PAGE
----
She supercharged Facebook’s business strategy, including its data-driven advertising platform, and has helped transform the company’s finances.
This year she’s been central to Facebook’s response to revelations that groups linked to the Russian government used Facebook to influence the 2016 US elections.
Sandberg also had to answer for another scandal involving the collection of 87 million Facebook users‘ information by a political data firm.
Last week, Facebook took another public hit: The company revealed that a major hack exposed information from 50 million accounts.
Sheryl Sandberg, Facebook's COO and Mark Zuckerberg's No. 2, has supercharged the company's business strategy.

But Sandberg is probably best known outside Silicon Valley as a best-selling author who jump-started a movement in female leadership.
Her 2013 book “Lean In: Women, Work and the Will to Lead” led a national debate over how women should be empowered to pursue their professional ambitions.
A second book — “Option B: Facing Adversity, Building Resilience, and Finding Joy” — was borne from the pain she experienced when she found herself suddenly widowed with two young children in 2015. She used her personal story to again start a public conversation, this time about how to deal with loss and build a future after the unthinkable happens.
CNN Business, in the first of a new feature that will explore the inner lives of business leaders, asked Sandberg in an email interview about her style as a manager and what it takes to be successful.

What does it take to run a successful business?

I strongly believe in ruthless prioritization. Sometimes people think of prioritization as only doing things that will have a positive impact on your business. But ruthless prioritization means only focusing on the very best ideas. It means figuring out the 10 things on your list and, if you can’t do all 10, doing the top two really well.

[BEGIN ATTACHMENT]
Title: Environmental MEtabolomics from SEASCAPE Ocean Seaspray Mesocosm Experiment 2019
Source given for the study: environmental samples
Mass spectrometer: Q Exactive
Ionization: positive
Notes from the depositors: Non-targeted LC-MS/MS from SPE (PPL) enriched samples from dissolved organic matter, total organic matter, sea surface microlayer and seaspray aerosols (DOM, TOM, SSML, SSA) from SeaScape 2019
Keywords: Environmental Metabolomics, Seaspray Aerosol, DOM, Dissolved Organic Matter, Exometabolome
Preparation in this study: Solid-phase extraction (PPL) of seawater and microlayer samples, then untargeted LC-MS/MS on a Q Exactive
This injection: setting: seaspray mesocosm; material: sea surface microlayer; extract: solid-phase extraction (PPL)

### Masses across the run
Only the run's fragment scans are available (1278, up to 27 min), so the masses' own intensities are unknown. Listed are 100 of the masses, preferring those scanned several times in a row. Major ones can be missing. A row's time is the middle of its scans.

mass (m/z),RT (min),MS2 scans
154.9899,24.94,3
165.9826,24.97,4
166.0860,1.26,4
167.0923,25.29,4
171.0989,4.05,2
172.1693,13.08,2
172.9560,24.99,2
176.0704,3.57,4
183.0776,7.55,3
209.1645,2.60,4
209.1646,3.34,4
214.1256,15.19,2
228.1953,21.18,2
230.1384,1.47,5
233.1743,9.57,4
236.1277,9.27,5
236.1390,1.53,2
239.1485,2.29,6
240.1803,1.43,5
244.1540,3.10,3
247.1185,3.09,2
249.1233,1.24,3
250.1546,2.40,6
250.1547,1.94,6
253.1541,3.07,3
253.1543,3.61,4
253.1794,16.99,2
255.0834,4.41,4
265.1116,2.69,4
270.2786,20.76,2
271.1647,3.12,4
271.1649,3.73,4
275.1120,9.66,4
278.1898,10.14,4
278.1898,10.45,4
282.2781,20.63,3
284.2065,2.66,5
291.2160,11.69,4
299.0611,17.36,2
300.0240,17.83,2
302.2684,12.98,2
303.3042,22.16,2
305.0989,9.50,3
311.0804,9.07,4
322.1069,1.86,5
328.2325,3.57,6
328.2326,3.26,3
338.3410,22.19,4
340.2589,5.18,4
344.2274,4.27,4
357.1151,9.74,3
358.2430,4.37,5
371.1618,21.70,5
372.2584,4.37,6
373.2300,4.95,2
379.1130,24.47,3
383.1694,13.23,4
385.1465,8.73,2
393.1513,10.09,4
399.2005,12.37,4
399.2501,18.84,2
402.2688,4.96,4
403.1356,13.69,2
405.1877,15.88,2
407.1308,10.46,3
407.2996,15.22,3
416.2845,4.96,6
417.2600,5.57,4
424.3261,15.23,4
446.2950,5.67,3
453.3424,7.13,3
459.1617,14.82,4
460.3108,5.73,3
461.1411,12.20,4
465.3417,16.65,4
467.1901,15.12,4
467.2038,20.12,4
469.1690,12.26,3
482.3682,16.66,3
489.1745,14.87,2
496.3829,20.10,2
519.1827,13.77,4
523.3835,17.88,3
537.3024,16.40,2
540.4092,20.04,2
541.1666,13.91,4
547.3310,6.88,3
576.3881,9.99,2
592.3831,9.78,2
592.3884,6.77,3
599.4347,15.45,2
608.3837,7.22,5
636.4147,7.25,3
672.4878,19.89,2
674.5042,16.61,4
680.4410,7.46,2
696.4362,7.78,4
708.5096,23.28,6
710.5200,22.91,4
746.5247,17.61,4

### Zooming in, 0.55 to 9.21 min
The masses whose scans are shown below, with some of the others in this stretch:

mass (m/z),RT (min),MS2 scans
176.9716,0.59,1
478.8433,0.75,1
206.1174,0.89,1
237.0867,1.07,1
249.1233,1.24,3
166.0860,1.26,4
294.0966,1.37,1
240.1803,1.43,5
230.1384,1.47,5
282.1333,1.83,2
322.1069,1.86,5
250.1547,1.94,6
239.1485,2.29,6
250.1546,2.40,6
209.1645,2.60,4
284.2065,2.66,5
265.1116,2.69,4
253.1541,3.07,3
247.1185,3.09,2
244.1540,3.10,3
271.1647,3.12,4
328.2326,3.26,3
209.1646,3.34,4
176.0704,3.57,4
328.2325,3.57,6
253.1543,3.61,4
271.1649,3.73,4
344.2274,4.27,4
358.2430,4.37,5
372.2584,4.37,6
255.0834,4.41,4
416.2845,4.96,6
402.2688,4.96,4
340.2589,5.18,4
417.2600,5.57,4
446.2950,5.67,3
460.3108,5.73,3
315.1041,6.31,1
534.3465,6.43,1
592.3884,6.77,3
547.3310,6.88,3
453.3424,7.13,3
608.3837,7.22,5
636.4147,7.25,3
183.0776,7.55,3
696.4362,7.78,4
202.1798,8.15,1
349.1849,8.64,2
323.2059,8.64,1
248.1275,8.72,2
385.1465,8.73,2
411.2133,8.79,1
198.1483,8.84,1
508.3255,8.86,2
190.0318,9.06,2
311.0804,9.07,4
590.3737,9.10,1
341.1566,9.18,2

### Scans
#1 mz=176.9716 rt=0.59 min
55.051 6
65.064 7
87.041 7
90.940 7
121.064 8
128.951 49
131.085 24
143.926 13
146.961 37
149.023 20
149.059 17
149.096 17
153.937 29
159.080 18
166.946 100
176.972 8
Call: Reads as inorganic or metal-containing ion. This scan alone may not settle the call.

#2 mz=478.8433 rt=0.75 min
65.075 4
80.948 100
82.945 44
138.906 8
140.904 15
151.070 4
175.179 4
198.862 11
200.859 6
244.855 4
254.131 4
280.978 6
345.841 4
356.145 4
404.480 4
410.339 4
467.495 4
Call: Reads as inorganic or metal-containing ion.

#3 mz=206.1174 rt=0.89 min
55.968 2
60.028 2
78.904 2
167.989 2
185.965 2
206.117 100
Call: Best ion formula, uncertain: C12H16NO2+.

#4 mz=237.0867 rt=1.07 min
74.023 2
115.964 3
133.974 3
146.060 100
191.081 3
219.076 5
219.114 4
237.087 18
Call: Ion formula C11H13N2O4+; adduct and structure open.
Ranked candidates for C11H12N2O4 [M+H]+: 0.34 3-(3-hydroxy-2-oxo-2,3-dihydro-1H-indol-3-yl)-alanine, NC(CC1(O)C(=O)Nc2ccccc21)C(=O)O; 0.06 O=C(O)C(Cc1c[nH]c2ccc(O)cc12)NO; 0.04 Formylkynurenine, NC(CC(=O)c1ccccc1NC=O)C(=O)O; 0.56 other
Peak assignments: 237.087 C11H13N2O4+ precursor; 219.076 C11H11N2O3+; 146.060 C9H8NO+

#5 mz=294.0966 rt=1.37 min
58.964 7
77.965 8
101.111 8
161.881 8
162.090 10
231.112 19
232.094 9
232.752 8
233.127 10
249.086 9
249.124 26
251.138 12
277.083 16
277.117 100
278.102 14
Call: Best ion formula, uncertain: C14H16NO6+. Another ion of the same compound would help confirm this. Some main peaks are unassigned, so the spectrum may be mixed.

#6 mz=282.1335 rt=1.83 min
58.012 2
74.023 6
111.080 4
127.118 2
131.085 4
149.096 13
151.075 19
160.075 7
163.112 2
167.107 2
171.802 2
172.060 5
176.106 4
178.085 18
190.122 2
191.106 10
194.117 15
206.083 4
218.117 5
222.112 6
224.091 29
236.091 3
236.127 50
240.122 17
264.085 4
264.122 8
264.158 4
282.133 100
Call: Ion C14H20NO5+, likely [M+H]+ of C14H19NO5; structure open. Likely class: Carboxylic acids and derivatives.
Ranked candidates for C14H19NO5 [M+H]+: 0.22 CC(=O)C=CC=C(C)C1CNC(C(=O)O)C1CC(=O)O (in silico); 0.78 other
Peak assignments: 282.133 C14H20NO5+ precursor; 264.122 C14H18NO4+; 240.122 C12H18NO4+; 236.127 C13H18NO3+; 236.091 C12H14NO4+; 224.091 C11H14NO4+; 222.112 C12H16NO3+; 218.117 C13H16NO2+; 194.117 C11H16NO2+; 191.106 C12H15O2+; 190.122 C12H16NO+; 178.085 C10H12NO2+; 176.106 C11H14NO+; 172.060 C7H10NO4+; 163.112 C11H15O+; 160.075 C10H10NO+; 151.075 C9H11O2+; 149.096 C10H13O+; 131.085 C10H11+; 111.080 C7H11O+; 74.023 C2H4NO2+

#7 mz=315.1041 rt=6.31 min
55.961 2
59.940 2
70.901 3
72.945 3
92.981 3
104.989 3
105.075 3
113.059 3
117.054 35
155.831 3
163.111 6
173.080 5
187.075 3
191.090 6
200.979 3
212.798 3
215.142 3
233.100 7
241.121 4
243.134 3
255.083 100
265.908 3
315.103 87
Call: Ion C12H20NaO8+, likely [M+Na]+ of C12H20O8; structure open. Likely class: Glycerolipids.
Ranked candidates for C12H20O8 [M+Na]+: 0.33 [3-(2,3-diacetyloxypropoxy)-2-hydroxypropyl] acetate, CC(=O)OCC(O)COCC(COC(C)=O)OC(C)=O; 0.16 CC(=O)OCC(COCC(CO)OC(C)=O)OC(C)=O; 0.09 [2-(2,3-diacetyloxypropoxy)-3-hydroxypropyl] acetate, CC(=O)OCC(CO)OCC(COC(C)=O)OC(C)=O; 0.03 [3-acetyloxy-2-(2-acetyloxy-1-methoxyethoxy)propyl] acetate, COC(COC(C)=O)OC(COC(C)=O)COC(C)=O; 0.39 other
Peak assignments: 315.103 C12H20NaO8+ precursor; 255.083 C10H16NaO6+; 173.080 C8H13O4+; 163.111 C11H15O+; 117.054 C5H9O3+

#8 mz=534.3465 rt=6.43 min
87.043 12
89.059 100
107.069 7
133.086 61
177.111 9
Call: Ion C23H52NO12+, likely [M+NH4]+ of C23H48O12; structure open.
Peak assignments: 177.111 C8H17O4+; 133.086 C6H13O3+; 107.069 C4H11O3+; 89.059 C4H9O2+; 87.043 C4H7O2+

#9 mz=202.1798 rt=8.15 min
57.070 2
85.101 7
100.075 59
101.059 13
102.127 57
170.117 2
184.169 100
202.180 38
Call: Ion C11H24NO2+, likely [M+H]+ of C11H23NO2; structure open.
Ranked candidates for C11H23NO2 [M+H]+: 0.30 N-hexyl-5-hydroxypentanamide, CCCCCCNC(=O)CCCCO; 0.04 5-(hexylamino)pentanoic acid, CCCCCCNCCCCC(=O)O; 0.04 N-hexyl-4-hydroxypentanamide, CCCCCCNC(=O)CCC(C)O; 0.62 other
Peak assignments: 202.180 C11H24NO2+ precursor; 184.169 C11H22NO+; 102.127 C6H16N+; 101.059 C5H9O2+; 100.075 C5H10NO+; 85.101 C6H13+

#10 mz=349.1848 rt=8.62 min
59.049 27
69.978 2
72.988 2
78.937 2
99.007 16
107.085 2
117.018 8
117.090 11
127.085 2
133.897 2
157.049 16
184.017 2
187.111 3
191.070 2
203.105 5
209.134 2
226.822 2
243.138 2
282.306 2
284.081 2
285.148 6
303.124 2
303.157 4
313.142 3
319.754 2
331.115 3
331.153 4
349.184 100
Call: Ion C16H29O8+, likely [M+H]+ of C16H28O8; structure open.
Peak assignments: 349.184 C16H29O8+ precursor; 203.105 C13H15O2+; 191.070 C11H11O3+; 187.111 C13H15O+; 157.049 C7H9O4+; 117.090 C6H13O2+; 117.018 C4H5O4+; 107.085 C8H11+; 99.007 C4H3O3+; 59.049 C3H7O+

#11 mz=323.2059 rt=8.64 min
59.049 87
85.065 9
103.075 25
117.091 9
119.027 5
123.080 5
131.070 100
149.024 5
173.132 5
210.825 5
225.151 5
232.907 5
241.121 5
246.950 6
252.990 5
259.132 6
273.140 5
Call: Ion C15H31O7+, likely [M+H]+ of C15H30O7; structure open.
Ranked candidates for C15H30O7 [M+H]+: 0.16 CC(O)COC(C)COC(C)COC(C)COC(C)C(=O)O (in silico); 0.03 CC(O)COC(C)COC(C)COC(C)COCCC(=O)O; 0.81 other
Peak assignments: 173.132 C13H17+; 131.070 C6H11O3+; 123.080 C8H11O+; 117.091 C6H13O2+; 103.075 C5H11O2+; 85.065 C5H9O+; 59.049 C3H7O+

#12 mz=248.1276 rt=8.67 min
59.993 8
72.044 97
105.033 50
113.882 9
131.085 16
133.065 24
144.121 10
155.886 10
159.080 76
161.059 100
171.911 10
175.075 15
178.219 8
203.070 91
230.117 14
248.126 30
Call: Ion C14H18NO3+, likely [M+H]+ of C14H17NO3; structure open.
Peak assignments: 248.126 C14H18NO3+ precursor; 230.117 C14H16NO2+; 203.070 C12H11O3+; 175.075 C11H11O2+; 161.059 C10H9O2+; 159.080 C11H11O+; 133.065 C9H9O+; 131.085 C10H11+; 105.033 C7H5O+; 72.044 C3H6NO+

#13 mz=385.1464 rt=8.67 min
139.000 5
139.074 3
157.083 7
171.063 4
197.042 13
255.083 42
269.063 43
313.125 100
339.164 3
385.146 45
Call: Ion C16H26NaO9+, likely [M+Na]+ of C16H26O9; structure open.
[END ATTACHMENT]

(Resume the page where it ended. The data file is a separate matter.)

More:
Ruthlessly prioritizing can get hard because you’re always trying to do more, but it’s one of the best and most important ways to stay focused.

How do you keep innovating and stay on top of trends in such a fast-paced business world?

At Facebook, we think about meeting people where they are and anticipating where they’re going. For example, when we decided to shift to mobile, we made sure all our products were designed mobile first. If a team came into a product review with only a desktop version of a product, they had to go back to the drawing board. It felt like a risk at the time, but it turned out to be one of the best things we’ve done for our business.

What advice would you give someone with your job (or who wants to be in your job)?

Ask for feedback — and take it well. Even when you’re in positions of leadership, it’s important to listen to feedback and use it to do better. People who do this will keep learning and growing. It also builds great trust within your teams.

What do you wish you’d learned early in your career?

There’s no straight path to where you’re going. If you try to draw the line, you won’t just probably get it wrong — you’ll also miss big opportunities. When I was graduating college, Mark was in pre-school and the Internet had just been invented.
Careers are not ladders but jungle gyms. You don’t have to have it all figured out. But I do think you can have two goals at once: a long-term dream and a short-term plan. Set personal goals for what you want to do in the future and what you want to learn in the next year-and-a-half. Ask yourself how you can improve and what you’re afraid to do — that’s usually the thing you should try.

What mentor or teacher has influenced your career most, and how?

When we think about mentors, we tend to think about the people who are more senior than us. In my experience, the most underrated mentors are our peers. When I was deciding whether to make the jump from government to tech and move to Silicon Valley, my peers were the ones who encouraged me to do it.
Peer mentorship is also the idea behind the Lean In community. Women and men have started more than 35,000 Circles in 160 countries. Circles are peer groups that meet regularly to encourage each other to achieve their dreams, whatever they may be. I’ve heard so many inspiring stories over the years about how members are helping each other believe in themselves. In fact, 85% of members attribute a positive change in their lives to their Circle and almost two-thirds of women in Circles are taking on a new challenge. This is proof that we don’t have to look up to find some of the best support systems.